If your concept of landscape design extends no further than buying whatever perennials happen to be on sale at the local garden shop, you need to continue reading the article below.
You don't have to be a master landscaper to know there are certain elements that promote a pleasing look to your immediate surroundings, while also having a harmonious relationship with nature.
You won't need a green thumb to get the most out of your landscape design if you simply observe a few of the important principles described below.
Having balance in your landscape design simply means that you have achieved some sense of equality in two or more sections of your landscape.
You can accomplish this balance in one of two ways —symmetrically or asymmetrically.
In symmetrical balancing, you would install similar plants in sections, whereas in asymmetrical balancing, you would achieve a sense of balance by planting different types of plants that have similar 'weight' or significance to their areas.
Being out of balance would be to plant lilies on one side of your yard, and watermelons on the other.
The emphasis in landscaping refers to that point where the observer's eye is first drawn when looking at an environment. This area represents the strongest single element of your design.
The way to draw emphasis to any given area is by using bright colors, interesting types of plants, or some kind of artistic design in your plantings.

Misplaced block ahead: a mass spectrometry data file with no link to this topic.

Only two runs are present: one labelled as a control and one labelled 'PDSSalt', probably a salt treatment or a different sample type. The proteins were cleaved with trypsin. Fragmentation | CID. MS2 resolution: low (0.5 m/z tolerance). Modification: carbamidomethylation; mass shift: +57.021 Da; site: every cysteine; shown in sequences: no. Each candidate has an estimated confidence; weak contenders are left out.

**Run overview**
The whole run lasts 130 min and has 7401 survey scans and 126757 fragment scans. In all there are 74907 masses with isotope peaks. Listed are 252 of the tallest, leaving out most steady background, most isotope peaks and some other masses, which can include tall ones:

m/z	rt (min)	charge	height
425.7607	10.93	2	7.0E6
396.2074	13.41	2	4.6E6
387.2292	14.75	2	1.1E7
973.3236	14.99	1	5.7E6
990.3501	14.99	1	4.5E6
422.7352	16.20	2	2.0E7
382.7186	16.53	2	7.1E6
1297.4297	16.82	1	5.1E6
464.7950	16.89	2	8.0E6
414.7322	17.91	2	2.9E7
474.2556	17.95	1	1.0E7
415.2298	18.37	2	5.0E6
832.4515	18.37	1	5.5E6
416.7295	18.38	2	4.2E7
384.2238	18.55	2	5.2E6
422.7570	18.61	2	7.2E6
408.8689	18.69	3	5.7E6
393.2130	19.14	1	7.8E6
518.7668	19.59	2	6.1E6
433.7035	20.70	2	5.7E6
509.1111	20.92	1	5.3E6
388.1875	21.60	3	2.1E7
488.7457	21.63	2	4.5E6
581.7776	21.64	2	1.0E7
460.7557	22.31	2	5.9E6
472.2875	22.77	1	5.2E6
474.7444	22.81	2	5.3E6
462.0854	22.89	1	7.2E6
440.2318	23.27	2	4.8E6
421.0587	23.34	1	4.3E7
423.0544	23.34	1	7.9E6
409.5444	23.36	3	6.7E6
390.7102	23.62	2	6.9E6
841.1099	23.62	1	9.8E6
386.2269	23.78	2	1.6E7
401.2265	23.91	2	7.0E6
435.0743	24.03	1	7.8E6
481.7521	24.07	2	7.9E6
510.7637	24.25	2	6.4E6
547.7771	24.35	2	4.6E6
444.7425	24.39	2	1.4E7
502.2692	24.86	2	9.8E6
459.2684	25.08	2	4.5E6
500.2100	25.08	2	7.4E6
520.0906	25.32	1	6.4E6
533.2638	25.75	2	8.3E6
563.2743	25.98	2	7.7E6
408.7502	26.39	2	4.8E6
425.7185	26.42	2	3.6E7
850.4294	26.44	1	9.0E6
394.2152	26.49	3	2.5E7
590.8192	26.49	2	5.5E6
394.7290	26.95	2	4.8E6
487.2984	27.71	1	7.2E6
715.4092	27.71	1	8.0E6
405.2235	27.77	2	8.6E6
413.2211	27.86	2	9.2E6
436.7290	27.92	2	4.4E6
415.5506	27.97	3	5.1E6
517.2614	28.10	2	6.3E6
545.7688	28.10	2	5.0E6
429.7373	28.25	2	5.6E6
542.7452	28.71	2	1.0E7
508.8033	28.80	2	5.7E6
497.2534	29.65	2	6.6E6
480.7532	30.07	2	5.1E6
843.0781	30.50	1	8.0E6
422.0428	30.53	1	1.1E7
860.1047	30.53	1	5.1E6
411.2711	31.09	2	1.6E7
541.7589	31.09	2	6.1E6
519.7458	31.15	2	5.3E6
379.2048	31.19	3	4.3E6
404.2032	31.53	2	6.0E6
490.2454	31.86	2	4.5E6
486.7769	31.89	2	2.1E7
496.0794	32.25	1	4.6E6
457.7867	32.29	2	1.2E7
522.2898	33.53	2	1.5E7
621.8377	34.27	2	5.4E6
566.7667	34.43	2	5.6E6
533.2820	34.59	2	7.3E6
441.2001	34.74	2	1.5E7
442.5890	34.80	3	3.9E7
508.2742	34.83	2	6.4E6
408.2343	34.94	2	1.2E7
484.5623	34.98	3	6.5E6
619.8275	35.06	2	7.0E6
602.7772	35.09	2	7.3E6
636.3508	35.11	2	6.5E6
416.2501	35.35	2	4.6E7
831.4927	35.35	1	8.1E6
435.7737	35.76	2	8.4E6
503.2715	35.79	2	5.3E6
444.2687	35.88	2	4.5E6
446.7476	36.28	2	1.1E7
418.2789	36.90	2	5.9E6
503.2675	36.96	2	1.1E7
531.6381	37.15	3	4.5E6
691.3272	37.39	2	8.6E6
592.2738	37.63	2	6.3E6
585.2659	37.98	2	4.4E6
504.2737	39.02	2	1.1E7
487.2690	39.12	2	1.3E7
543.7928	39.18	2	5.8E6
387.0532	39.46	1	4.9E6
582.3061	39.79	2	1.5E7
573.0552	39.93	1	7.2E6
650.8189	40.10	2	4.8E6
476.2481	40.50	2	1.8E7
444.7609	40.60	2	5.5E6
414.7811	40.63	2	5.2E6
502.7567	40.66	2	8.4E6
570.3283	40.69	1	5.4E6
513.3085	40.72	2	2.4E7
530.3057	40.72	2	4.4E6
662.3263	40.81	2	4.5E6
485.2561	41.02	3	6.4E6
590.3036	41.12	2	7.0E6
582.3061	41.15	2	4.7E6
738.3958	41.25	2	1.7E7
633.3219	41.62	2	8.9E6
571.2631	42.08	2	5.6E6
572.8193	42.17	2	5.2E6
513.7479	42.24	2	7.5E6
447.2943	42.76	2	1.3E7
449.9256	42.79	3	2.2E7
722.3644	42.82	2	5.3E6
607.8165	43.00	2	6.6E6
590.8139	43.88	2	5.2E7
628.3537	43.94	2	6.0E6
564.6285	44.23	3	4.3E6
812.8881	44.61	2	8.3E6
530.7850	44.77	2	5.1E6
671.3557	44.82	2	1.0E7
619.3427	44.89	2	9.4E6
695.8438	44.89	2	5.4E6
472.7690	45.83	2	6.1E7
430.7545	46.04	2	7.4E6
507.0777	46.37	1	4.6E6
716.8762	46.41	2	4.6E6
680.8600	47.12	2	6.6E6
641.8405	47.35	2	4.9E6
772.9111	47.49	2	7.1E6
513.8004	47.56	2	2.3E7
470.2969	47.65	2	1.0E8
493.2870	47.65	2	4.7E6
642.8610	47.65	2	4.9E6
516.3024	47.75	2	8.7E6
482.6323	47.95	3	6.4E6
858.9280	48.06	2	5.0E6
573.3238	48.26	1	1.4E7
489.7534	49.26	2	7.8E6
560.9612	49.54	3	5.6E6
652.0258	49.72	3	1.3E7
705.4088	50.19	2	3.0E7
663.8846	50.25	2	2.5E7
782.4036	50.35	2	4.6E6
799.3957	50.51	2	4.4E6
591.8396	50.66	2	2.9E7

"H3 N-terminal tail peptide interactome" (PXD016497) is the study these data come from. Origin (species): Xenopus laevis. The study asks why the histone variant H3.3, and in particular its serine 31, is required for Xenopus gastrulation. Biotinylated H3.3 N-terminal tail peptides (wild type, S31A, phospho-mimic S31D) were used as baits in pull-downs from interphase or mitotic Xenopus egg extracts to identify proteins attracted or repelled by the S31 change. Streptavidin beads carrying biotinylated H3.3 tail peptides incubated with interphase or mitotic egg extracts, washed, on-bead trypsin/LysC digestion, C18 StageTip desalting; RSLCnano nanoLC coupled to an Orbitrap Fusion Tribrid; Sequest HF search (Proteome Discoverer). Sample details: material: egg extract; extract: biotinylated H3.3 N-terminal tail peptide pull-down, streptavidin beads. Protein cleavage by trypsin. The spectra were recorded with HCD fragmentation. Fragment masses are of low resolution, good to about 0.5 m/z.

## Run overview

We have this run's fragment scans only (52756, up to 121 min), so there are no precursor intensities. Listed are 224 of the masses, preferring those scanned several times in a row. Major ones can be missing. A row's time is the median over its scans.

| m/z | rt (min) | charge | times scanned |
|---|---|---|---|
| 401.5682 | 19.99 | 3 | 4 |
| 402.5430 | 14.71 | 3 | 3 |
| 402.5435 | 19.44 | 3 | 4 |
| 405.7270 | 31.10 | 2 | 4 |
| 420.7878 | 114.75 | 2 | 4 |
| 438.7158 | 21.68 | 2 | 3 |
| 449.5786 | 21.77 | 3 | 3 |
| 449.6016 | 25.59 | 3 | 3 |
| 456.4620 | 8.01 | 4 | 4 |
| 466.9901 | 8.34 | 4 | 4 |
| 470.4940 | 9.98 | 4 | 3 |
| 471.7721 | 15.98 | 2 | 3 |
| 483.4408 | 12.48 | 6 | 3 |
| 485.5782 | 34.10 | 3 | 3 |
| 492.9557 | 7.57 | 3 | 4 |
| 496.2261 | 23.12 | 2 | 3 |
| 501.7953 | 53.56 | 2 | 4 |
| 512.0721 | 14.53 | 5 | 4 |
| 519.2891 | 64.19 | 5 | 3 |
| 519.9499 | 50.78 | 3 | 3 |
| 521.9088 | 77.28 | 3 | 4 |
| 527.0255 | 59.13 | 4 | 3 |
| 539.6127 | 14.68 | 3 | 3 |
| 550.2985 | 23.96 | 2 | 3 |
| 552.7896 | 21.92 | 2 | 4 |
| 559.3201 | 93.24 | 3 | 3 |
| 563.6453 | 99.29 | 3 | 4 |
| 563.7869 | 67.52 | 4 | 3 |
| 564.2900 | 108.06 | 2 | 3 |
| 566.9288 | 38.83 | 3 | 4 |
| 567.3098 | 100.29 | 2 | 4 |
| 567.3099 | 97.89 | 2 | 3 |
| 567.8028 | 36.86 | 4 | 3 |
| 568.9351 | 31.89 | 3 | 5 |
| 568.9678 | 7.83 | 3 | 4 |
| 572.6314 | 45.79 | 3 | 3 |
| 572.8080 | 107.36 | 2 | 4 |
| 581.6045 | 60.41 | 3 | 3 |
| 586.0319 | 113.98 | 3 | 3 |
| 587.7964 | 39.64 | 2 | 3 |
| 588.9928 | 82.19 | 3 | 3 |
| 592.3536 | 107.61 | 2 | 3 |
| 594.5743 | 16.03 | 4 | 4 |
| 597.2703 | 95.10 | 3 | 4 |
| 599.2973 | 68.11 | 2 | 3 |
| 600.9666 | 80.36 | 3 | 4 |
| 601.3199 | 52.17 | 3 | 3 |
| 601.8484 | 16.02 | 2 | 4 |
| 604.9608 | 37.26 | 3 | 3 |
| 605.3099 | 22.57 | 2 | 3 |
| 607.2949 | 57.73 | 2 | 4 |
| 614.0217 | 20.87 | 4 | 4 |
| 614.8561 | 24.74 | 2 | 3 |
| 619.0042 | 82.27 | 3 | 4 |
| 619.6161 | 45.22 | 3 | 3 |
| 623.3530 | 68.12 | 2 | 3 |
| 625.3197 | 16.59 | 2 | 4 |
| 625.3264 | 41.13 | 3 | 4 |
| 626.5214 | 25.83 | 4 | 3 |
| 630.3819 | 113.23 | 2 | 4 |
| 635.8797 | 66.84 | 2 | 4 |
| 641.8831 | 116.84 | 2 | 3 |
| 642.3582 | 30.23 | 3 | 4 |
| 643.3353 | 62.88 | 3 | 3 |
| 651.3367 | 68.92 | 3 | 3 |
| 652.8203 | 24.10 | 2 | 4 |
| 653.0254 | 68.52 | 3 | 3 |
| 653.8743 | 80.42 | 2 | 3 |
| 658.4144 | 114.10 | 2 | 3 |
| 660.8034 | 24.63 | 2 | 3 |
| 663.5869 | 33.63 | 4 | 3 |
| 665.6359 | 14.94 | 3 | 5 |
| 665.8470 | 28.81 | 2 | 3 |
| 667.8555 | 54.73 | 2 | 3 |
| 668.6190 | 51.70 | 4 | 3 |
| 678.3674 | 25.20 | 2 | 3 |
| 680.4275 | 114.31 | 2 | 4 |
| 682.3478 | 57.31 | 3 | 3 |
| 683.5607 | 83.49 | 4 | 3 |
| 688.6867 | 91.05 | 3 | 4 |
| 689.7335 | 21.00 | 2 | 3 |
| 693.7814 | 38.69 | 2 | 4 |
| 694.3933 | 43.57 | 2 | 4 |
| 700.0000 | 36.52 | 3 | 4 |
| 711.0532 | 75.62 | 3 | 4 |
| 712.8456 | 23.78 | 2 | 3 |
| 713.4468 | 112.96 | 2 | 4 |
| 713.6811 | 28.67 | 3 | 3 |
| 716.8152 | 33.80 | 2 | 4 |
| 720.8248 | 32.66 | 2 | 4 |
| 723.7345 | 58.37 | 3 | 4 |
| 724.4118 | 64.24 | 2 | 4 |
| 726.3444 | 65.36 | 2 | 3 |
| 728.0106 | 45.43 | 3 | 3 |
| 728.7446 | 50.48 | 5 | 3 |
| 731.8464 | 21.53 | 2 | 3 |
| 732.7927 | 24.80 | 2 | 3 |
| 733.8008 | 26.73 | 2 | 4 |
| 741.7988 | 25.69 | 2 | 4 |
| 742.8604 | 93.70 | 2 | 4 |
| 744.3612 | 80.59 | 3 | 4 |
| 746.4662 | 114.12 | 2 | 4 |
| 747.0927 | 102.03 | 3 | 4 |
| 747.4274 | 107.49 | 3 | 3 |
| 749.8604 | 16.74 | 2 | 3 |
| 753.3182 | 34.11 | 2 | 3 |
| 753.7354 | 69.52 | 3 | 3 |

It's very important to plant things where they will receive the proper amount of sun and water exposure. This gives them the best chance of thriving in your landscape.
Some plants require full sunshine to do well, whereas others can get by just fine with only an hour or two of sunlight each day. The same is true for water. Some plants will do well in a wet area, while others will be quickly drowned out.
Proportion and size refer to how large objects are in relation to the environment where they're placed. As an example, you might place a tall-growing shrub somewhere around your property, and it would dominate all other plants in that section of your yard.
It's OK to do that, of course, but then you'd also have to consider how to balance that out in other areas of the landscape.
If you're really successful at incorporating the element of unity in your landscape design, observers will note that there is a sense of connectedness among all the plants you're growing and that they all work together to create a whole entity.
This is best achieved by starting out with a plan that aims at a specific style or overall theme, so that unity is built right into your landscape design.
Unity generally involves repetition and consistency, which means you would repeat the planting of certain shrubs or flowers in several areas around your yard, or just around the house.
Yes, it's the spice of life alright, and this is just as true in your landscape as it is in your lifestyle.
If you were to plant just one or two kinds of shrubs or flowers in your yard, you'd be in danger of inspiring a snooze-fest in onlookers. However, by adding a nice variety to your plant choices, you'll have all kinds of interesting plant life to observe and appreciate.
Since 2009, Hambleton Services has been serving Western North Carolina helping commercial/residential property owners with their landscaping needs.